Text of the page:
2. Neonates with conditions that
enhance the risk of bleeding
(e.g. disseminated intravascular
coagulation or other significant
coagulopathy) and platelet counts
< 100 x 109/L.
3. Neonates with documented
significant platelet functional
disorders (e.g. Glanzmann’s
thrombasthenia) irrespective
of the circulating platelet count.
*The term sick premature neonates includes those infants with a history of perinatal asphyxia, extremely low
birth weight (< 1000g), and the need for ventilatory assistance with an inspired oxygen content greater than
40%; those who are clinically unstable or who show signs of sepsis; and those who require numerous invasive
interventions (e.g.,placement of indwelling catheters).
Adapted with permission from: Blanchette VS, Rand M, Carcao MD, Hume H. Platelet transfusion therapy in
infants and children. In: Kickler TS, Herman JH (eds). Current issues in platelet transfusion therapy and platelet
alloimmunity. AABB Press, Bethesda, MD, 1999.
13: Neonatal & Pediatric
Transfusion Practice
1. Stable premature neonates with
platelet counts < 30 x 109/L.
2. Stable term neonates with platelet
counts < 20 x 109/L.
3. Sick premature neonates* with
platelet counts < 50 x 109/L.
Therapeutic
Apheresis
Platelet transfusion thresholds for bleeding prophylaxis:
CMV Seronegative, Irradiated &
Washed Blood Components
Table 8: Guidelines for platelet transfusion support of neonates
Each unit of platelets can be expected to increase the platelet count by 10 to
15 x 109/L/m2. Platelets are generally given in doses of 5 to 10 mL per kg, which
should be expected to increase the platelet count of a full-term infant by 50 to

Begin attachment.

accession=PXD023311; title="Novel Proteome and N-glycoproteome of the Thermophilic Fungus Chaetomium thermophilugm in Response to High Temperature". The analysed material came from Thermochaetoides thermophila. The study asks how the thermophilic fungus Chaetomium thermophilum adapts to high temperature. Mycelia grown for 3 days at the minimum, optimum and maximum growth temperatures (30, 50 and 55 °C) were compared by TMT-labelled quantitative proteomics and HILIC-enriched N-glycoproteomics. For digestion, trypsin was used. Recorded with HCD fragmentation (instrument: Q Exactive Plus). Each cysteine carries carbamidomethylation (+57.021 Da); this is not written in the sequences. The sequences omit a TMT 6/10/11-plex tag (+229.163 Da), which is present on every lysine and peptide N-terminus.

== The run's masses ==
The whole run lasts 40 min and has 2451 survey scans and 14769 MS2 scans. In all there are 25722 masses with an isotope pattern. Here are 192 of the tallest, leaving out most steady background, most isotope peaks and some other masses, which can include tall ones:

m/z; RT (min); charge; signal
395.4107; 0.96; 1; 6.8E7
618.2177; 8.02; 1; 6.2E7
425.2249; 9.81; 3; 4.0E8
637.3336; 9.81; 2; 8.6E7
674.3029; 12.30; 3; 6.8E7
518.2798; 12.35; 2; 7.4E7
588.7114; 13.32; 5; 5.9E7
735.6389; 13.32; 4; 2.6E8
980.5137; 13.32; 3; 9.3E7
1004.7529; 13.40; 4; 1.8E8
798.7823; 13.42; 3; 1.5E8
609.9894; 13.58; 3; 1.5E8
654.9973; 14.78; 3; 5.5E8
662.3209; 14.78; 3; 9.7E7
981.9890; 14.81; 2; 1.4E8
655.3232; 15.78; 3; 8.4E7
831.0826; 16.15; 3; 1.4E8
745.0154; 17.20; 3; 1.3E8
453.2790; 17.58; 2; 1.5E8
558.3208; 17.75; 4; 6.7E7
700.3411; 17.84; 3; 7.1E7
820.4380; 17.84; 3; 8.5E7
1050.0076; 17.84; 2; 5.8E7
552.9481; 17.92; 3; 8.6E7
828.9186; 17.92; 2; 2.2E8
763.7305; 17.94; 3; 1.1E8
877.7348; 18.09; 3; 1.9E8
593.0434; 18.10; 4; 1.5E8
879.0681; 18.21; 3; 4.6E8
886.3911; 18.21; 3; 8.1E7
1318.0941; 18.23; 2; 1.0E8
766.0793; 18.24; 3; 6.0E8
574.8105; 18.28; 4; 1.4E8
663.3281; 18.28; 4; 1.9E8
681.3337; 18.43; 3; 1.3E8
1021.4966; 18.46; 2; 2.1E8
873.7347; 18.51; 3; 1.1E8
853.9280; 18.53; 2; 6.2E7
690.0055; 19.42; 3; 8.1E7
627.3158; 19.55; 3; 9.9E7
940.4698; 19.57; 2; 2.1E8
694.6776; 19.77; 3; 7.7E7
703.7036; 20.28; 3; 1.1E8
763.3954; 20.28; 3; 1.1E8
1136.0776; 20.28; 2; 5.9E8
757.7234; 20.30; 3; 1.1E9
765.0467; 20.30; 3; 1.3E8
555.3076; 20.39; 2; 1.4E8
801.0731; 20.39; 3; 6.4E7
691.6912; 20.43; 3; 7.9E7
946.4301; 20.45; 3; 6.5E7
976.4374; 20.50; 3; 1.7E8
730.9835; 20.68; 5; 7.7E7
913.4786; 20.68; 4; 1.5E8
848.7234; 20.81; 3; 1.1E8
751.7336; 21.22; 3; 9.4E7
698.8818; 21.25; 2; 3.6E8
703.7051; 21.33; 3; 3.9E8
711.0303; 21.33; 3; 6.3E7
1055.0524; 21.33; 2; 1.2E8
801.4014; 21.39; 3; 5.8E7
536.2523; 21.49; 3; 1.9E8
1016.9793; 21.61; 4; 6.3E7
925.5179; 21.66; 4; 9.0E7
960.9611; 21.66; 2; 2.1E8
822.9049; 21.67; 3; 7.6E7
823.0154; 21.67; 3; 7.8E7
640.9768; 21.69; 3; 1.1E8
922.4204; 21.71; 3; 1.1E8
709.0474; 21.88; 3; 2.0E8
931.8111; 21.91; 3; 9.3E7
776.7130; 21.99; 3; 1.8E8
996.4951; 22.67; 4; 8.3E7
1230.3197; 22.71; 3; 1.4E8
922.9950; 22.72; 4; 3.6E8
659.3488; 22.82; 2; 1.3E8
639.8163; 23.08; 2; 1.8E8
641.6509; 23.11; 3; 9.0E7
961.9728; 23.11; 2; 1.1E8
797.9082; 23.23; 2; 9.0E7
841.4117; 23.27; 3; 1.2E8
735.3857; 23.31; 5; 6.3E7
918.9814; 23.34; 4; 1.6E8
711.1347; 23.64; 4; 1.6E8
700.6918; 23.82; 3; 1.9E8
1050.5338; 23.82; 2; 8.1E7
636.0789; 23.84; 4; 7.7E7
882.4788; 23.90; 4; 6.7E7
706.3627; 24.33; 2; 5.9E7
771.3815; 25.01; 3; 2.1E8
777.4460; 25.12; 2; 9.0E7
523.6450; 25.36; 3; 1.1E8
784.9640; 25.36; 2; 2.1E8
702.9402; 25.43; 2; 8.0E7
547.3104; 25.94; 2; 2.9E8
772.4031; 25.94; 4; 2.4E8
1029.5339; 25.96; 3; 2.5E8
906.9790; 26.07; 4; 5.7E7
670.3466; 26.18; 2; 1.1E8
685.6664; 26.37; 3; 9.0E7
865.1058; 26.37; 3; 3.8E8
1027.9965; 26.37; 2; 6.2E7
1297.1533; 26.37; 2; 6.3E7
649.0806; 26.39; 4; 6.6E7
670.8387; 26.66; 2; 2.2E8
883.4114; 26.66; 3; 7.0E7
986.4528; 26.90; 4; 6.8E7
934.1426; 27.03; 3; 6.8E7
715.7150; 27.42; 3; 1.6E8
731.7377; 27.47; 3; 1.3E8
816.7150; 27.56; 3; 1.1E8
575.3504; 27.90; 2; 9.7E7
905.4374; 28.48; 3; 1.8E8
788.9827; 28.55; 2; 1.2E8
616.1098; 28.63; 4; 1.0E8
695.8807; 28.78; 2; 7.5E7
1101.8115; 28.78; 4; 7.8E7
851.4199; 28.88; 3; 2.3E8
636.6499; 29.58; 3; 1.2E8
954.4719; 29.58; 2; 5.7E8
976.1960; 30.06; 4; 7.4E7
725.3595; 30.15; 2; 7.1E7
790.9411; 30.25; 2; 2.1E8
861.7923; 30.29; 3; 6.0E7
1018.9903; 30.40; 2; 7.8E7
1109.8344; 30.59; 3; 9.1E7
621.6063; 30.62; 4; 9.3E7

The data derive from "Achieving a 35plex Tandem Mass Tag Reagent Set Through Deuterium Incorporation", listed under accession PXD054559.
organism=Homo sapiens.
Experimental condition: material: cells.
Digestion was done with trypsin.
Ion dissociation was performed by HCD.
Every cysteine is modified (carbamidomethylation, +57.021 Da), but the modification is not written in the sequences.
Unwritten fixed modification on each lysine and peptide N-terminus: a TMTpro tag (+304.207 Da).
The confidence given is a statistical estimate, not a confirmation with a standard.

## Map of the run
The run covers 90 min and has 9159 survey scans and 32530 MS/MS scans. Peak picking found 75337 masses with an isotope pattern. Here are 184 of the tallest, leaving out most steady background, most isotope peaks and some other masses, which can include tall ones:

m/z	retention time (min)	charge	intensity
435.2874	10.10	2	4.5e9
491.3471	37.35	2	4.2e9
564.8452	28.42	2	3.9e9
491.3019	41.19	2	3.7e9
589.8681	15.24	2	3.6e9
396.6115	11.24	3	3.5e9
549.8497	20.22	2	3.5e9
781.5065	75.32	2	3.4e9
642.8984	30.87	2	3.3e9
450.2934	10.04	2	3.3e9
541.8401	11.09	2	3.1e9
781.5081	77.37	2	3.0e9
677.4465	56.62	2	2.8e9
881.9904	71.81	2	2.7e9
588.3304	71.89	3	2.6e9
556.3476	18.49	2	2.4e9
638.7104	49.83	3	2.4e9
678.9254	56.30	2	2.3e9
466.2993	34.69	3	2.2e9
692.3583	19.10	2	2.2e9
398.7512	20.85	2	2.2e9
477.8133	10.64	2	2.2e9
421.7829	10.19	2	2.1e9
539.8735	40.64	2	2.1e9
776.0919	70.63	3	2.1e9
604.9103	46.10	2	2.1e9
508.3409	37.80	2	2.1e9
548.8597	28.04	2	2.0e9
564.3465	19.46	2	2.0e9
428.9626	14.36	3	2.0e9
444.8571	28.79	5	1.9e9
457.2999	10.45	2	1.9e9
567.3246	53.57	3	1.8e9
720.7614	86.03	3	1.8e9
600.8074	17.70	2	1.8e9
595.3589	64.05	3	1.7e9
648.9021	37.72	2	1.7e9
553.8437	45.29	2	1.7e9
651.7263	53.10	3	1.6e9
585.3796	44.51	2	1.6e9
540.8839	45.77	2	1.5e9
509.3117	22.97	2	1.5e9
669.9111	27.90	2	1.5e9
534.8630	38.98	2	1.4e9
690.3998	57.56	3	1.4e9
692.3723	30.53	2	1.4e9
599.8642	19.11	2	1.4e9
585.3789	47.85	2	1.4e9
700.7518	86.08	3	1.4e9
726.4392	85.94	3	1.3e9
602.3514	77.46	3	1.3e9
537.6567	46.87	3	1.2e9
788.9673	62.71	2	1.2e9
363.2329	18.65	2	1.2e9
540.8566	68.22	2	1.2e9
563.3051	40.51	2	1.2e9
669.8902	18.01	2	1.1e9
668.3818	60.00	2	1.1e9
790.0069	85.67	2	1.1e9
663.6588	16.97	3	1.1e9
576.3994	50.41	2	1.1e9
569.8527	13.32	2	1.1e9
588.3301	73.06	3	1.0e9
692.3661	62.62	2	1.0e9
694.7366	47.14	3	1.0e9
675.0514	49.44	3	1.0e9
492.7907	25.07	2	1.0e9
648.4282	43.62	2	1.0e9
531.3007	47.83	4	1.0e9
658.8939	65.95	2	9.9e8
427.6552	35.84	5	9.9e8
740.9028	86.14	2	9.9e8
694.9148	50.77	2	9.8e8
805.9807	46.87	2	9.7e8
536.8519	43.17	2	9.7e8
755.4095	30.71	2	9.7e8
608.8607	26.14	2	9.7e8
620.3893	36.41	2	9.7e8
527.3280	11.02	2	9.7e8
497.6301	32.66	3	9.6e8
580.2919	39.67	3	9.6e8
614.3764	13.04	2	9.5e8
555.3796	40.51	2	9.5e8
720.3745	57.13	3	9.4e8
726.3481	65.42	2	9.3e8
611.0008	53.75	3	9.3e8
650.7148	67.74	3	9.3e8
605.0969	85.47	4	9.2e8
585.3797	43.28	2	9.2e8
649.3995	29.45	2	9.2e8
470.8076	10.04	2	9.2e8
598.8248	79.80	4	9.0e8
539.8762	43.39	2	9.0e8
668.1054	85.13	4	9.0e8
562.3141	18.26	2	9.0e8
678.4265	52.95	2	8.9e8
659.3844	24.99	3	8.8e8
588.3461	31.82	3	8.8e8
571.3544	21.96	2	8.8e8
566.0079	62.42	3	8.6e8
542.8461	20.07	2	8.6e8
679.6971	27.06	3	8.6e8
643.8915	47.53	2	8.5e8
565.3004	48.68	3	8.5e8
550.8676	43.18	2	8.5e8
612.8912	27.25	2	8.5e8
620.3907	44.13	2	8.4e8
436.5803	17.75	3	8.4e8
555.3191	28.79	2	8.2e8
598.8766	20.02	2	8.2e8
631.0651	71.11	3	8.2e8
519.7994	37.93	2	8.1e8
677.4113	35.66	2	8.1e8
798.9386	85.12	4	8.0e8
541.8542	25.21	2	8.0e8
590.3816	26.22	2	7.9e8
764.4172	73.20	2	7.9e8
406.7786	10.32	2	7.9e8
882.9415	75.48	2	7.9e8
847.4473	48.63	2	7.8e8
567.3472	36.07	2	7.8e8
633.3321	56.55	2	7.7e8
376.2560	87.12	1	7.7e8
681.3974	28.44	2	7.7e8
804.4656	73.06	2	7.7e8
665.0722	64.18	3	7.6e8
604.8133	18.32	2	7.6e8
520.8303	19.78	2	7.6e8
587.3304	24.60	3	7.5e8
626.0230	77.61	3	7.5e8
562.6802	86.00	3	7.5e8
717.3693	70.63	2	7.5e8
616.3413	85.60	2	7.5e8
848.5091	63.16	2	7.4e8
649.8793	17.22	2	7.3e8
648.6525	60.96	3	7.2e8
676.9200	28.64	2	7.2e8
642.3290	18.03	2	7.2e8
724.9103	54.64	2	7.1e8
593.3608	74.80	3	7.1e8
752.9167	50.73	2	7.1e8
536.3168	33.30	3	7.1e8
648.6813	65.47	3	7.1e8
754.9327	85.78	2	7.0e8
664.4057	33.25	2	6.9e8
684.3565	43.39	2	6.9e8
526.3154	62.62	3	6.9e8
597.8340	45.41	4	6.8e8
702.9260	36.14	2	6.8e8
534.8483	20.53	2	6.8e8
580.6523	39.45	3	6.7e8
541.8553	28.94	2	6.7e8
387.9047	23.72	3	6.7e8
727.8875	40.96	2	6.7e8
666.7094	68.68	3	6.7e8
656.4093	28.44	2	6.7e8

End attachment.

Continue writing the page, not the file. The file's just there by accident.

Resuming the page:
100 x 109/L. Ideally, type-compatible platelets should be given. If the plasma in
the platelet product is not compatible with recipient RBCs, the platelet product
should be plasma-reduced to avoid the risk of hemolytic transfusion reaction.
Childhood ITP
Children with ITP should be transfused with platelets only if severe bleeding is
present as the transfused platelets will have a shortened survival.
© 2007 Canadian Blood Services. Reprinted July 2007. Visit TransfusionMedicine.ca for the current version.
135
13 : N E O N ATA L A N D P E D I AT R I C T R A N S F U S I O N P R A C T I C E
Plasma Transfusions
Although studies are limited, it is generally agreed that children should be
transfused plasma products based on the same principles as those used for
adults (Chapter 2: Blood Components). Infants under six months of age have
decreased levels of vitamin K-dependent coagulation factors and inhibitors of
coagulation (factors II, VII, IX, X, protein C, protein S). Therefore, these factors
may be depleted more rapidly, so that it may be reasonable to transfuse